Diversity and Human Nature: How the capability approach can learn from postgenomic biology
Griffiths, Jack Owen (2016). 'Diversity and Human Nature: How the capability approach can learn from postgenomic biology' Paper presented at the annual conference of the HDCA, Tokyo 2016.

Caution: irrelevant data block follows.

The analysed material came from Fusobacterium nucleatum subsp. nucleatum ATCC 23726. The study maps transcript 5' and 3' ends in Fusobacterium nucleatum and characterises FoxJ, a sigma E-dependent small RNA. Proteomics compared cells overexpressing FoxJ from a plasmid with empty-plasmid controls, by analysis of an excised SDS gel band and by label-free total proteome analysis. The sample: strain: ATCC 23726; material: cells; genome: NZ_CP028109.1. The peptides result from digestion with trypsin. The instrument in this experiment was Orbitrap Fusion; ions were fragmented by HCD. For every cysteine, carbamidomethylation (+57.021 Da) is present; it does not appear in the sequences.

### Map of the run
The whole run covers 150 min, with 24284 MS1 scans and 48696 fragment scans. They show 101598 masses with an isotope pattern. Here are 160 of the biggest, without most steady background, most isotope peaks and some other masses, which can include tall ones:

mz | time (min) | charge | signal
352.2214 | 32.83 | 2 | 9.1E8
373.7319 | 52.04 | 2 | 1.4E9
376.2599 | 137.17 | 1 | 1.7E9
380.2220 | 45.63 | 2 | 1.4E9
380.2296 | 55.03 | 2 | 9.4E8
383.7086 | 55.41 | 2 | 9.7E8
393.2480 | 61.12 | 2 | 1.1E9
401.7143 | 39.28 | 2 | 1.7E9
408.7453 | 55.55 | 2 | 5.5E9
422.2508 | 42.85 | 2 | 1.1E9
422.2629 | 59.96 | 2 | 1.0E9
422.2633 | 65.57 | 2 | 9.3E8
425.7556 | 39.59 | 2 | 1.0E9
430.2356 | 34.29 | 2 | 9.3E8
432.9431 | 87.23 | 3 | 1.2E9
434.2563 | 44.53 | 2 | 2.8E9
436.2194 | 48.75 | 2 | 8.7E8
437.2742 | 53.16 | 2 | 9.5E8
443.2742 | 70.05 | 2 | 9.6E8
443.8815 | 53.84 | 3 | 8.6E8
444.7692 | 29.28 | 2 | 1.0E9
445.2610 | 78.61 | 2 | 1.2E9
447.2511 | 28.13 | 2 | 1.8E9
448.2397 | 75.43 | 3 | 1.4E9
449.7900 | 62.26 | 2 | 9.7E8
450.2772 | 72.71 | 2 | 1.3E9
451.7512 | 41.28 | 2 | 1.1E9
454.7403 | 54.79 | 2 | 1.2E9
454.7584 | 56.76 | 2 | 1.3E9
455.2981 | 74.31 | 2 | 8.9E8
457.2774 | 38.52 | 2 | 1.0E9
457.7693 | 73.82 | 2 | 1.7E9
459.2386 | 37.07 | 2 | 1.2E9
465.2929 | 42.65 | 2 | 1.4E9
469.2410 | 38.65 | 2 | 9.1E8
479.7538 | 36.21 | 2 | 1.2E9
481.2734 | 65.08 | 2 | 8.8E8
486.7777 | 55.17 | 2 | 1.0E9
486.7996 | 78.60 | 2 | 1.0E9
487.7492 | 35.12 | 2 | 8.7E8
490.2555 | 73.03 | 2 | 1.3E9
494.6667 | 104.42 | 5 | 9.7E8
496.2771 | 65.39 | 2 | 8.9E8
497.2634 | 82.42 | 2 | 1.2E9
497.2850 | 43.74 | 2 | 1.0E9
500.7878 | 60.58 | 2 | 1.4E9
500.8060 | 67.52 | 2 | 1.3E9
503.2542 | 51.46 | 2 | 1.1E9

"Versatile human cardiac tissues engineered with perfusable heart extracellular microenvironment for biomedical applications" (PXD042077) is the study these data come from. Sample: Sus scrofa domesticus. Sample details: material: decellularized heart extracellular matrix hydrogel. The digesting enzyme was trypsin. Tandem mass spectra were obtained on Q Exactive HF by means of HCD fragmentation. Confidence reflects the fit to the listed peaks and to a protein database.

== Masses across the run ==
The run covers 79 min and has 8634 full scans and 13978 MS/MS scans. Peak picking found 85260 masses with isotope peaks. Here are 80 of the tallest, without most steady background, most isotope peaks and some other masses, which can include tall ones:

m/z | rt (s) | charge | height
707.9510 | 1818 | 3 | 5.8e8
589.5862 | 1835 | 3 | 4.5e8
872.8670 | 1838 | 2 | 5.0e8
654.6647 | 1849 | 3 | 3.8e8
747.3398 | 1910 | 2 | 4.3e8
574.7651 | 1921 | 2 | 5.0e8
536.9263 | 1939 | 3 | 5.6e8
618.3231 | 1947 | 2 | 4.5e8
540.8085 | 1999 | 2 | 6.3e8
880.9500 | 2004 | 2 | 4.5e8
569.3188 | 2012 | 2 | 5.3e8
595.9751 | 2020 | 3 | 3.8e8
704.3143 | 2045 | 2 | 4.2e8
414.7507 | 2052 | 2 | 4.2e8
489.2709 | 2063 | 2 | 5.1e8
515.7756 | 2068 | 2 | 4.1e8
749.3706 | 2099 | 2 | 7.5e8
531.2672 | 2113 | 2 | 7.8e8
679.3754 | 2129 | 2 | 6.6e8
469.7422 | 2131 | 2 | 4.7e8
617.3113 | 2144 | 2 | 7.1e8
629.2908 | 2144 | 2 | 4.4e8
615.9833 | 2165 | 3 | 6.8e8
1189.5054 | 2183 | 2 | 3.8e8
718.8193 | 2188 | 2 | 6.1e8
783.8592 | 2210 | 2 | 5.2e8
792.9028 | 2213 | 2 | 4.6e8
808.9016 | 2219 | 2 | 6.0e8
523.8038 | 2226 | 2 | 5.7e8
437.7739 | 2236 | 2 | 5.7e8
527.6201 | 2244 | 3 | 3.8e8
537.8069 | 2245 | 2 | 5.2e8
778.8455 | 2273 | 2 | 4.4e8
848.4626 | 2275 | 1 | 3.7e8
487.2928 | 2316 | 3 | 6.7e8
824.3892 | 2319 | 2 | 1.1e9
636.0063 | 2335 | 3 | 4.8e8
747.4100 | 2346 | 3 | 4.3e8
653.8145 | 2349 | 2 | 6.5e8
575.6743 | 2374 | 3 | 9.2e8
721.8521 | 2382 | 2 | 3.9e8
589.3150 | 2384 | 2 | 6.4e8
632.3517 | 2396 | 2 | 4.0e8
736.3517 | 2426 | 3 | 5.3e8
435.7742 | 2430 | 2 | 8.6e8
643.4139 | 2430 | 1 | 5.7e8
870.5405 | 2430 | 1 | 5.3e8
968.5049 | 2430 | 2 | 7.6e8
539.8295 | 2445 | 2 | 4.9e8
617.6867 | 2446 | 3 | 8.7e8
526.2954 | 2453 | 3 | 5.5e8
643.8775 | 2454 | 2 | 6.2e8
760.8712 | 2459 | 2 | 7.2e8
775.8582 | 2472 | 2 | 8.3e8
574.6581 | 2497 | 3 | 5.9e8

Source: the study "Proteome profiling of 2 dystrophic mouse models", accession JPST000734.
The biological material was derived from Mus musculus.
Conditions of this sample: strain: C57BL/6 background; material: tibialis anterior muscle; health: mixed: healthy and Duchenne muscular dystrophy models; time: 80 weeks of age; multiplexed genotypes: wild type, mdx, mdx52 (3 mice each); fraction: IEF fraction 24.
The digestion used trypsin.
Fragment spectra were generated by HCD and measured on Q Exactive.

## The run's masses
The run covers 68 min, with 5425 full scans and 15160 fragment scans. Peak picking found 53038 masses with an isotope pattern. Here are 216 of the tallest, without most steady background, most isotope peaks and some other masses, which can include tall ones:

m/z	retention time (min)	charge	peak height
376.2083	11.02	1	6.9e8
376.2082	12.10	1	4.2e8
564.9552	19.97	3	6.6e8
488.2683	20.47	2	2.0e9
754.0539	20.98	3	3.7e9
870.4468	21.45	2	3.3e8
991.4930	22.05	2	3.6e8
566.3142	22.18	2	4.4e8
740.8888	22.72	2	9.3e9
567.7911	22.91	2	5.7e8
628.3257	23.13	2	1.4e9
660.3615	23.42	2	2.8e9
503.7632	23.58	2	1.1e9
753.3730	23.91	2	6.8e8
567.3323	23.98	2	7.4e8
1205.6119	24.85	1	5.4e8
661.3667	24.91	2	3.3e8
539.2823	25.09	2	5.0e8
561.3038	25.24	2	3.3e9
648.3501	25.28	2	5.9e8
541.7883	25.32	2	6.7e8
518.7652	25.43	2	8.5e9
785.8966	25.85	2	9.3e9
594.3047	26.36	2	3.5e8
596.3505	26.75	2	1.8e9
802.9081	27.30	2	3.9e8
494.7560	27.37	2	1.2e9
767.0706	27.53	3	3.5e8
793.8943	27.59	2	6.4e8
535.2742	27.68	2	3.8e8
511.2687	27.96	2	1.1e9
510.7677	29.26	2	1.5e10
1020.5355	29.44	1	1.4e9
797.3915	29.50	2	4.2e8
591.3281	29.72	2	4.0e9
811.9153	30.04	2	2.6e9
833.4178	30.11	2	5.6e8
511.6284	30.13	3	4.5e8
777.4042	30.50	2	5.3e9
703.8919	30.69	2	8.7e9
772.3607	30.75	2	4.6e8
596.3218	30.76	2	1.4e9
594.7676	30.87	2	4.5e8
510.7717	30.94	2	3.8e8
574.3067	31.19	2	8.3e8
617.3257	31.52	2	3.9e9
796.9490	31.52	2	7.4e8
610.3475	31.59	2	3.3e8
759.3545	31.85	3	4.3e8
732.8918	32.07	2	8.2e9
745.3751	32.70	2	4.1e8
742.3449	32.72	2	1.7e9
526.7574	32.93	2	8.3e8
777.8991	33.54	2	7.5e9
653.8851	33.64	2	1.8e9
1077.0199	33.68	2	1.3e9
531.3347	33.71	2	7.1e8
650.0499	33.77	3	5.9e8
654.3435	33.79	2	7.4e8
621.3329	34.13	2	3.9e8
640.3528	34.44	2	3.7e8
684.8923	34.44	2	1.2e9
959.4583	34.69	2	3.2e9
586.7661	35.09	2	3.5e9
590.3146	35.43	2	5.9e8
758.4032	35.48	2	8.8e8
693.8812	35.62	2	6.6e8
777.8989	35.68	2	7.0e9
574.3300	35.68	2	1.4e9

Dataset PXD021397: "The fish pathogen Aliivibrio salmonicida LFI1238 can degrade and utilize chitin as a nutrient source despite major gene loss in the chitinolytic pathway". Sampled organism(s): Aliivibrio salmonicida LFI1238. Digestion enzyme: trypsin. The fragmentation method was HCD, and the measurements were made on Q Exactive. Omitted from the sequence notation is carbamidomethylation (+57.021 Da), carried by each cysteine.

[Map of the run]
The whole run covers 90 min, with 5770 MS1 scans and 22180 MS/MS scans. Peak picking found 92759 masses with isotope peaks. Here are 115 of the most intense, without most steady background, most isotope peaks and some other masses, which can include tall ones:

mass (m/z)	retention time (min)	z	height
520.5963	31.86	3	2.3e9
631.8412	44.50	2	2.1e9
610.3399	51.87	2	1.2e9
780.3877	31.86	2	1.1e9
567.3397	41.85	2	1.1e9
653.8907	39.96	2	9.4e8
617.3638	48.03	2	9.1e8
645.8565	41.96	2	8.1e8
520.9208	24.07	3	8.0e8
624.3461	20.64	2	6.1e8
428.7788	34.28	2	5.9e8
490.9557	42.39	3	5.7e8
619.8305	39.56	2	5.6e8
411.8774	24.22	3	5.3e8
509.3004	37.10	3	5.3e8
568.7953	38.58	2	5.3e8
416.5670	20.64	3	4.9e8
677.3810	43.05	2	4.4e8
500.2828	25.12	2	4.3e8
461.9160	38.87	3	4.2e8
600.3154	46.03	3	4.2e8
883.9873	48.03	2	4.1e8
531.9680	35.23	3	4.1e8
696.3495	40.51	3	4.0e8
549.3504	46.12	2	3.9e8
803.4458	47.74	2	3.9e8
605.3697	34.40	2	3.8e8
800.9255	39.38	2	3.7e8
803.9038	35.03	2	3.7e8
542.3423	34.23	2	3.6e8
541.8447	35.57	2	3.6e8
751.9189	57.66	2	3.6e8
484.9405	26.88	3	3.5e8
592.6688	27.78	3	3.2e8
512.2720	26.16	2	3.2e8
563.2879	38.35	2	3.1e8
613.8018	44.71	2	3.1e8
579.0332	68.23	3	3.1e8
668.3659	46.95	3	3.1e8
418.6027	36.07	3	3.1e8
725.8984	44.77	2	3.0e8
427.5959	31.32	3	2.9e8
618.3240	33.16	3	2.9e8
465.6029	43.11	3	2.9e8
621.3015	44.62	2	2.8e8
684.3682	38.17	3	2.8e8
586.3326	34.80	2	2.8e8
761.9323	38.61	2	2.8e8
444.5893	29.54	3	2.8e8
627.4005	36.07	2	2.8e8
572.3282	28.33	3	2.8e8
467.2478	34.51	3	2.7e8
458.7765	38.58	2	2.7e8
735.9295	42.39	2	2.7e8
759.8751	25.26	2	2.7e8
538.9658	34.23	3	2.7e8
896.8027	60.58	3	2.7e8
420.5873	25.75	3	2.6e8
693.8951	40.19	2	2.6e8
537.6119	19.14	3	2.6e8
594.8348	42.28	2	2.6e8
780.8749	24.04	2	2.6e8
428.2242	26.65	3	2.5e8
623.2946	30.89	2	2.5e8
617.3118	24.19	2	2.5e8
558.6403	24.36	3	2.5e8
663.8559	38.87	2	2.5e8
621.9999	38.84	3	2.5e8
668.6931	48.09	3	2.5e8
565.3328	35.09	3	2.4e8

abstract Key words: capability approach, diversity, individuality, essentialism, postgenomic biology This paper addresses philosophical issues related to the theoretical foundations of the capability approach (CA). It attempts to do so, in the inter-disciplinary spirit of the HDCA, by bringing the approach into dialogue with some recent developments in biological theory. The development ethics of the CA has an explicit emphasis on the individual human being as an embodied, needful, and active living creature, as opposed to, say, simply a passive utility-accumulator, or bearer of abstract rights. This richer picture of the human subject brings with it a reference to the biological that has both advantages and dangers (Wolf 1995). One particular danger, especially when this emphasis is combined with ethical appeal to an idea of what is ‘essentially’ or ‘truly’ human (e.g. Nussbaum 1992; 1995a; 2000), is that the CA be seen to involve an authoritarian perfectionism about the human good – as something prescribed by a transcendent Nature – which threatens to undermine respect for diversity, plurality, and individuality (for related arguments see Sugden 2006; Wolf 1995). Such an interpretation of the philosophical significance of ‘biology’ does not sit well alongside the CA’s commitment to individual self-determination, democratic autonomy, and the “basic goal [of addressing] the need for a rich plurality of life activities” (Nussbaum 2006: 346); it suggests a potentially serious conflict within the theory. But the philosophical import of ‘biology’ is not a given. It is my conjecture that there is a particular way of interpreting its significance which leads to this (undesirable, and largely misguided) assessment of the CA, and that this view is encouraged by certain popular ideas about modern biological science. However, there is much controversy over the legitimacy of these ideas, and alternative perspectives present a different view of biology, one which can help us deal with this apparent tension in the CA. An interdisciplinary dialogue with biology can therefore help prevent misunderstandings, and suggest more appropriate formulations of theoretical ideas in development ethics. The area of biological theory on which I shall focus in this paper has to do with the interpretation of genetics. The dominant conceptualisation of DNA, until recently largely unchallenged in mainstream scientific theory, and still almost ubiquitous in popular understanding, is that of a ‘code’ or ‘programme’ for the construction of the organism. In relation to human beings, the idea of The Human Genome has encapsulated this notion through the image of a blueprint for the ‘normal’ human individual, an essence given to each of us in common by Nature (or, indeed, by God: in the words of U.S. President Bill Clinton, genetic science enables us to “[learn] the language in which God created life”) (see Rehmann-Sutter 2010; Kay 2000; Keller 1992). This programme interpretation of genetics encourages us to see ‘biology’ as a realm of prescriptive properness of being, a properness which the actual concrete development of the individual organism can succeed in fulfilling to greater or lesser extents (Oyama 2010; 2009). From this view the autonomy and creativity of the living individual is trivialised with respect to the direction of his or her own life, and the authorship of significance and meaning within that life. Diversity, plurality, and individuality in human life become in some sense anomalies; either insignificant phenomena existing outside of the realm of the essential, or even positive aberrations of Nature. Seen in this context, the CA’s appeal to the embodied biological subject risks misguided conceptual alignment with authoritarian perfectionism. At best the approach can be made to ‘allow’ for diversity, to accommodate it within the theory as legitimate personal or cultural variation within the limits of the essential; at worst it might be seen as promoting an all-encompassing ideal of the perfect human life. However, this interpretation of genetics is only one way of providing a conceptual framing of the scientific evidence; it is not made necessary by the evidence itself (Rehmann-Sutter 2006; 2010). Moreover, this view of biology has become less able to cope with biological reality as we have learnt more about the complexity of organic development, in particular to do with the multi-functionality and context-sensitivity of genetic processes (Moss 2003; Dupré 2012), the deep importance of environmental interactivity, even the creative construction of environmental conditions (Lewontin 2000; Laland et al 2001), and the active role of developmental plasticity (West-Eberhard 2003; Moczek 2015). For reasons such as these there is growing support in the biological world for rejection of the programme view. There are a number of ‘postgenomic’ approaches (Stotz & Griffiths 2008) that attempt to go beyond this interpretation of genetics. On a ‘developmental systems’ view, for example, DNA loses its special metaphysical ‘mystique’ (Nelkin & Lindee 1995) by being seen not as a coded representation of particular organic products but as a material developmental resource, one (albeit important) resource among many, in dynamic interaction with which the living organism emerges (Oyama et al 2001; Oyama 2006). This postgenomic turn provides a view of the biological which does not exclude the active involvement of the organic individual in the creation of its life. Rather, all life is seen as engaged in the shaping of its own unique presence in the world, and as involved in the determination of its realm of significance (Rehmann-Sutter 2006). From this perspective ‘biology’ is no longer bound to the image of a transcendentally-prescribed proper way of being. By incorporating this insight into their theoretical foundations, development ethics such as the CA can embrace diversity, plurality, and individuality as phenomena that reflect life and its self-creative character, rather than seeing them as anomalies or aberrations that need to be somehow allowed for by the theory.  Please note that the Griffiths cited here is neither myself nor a relation of mine.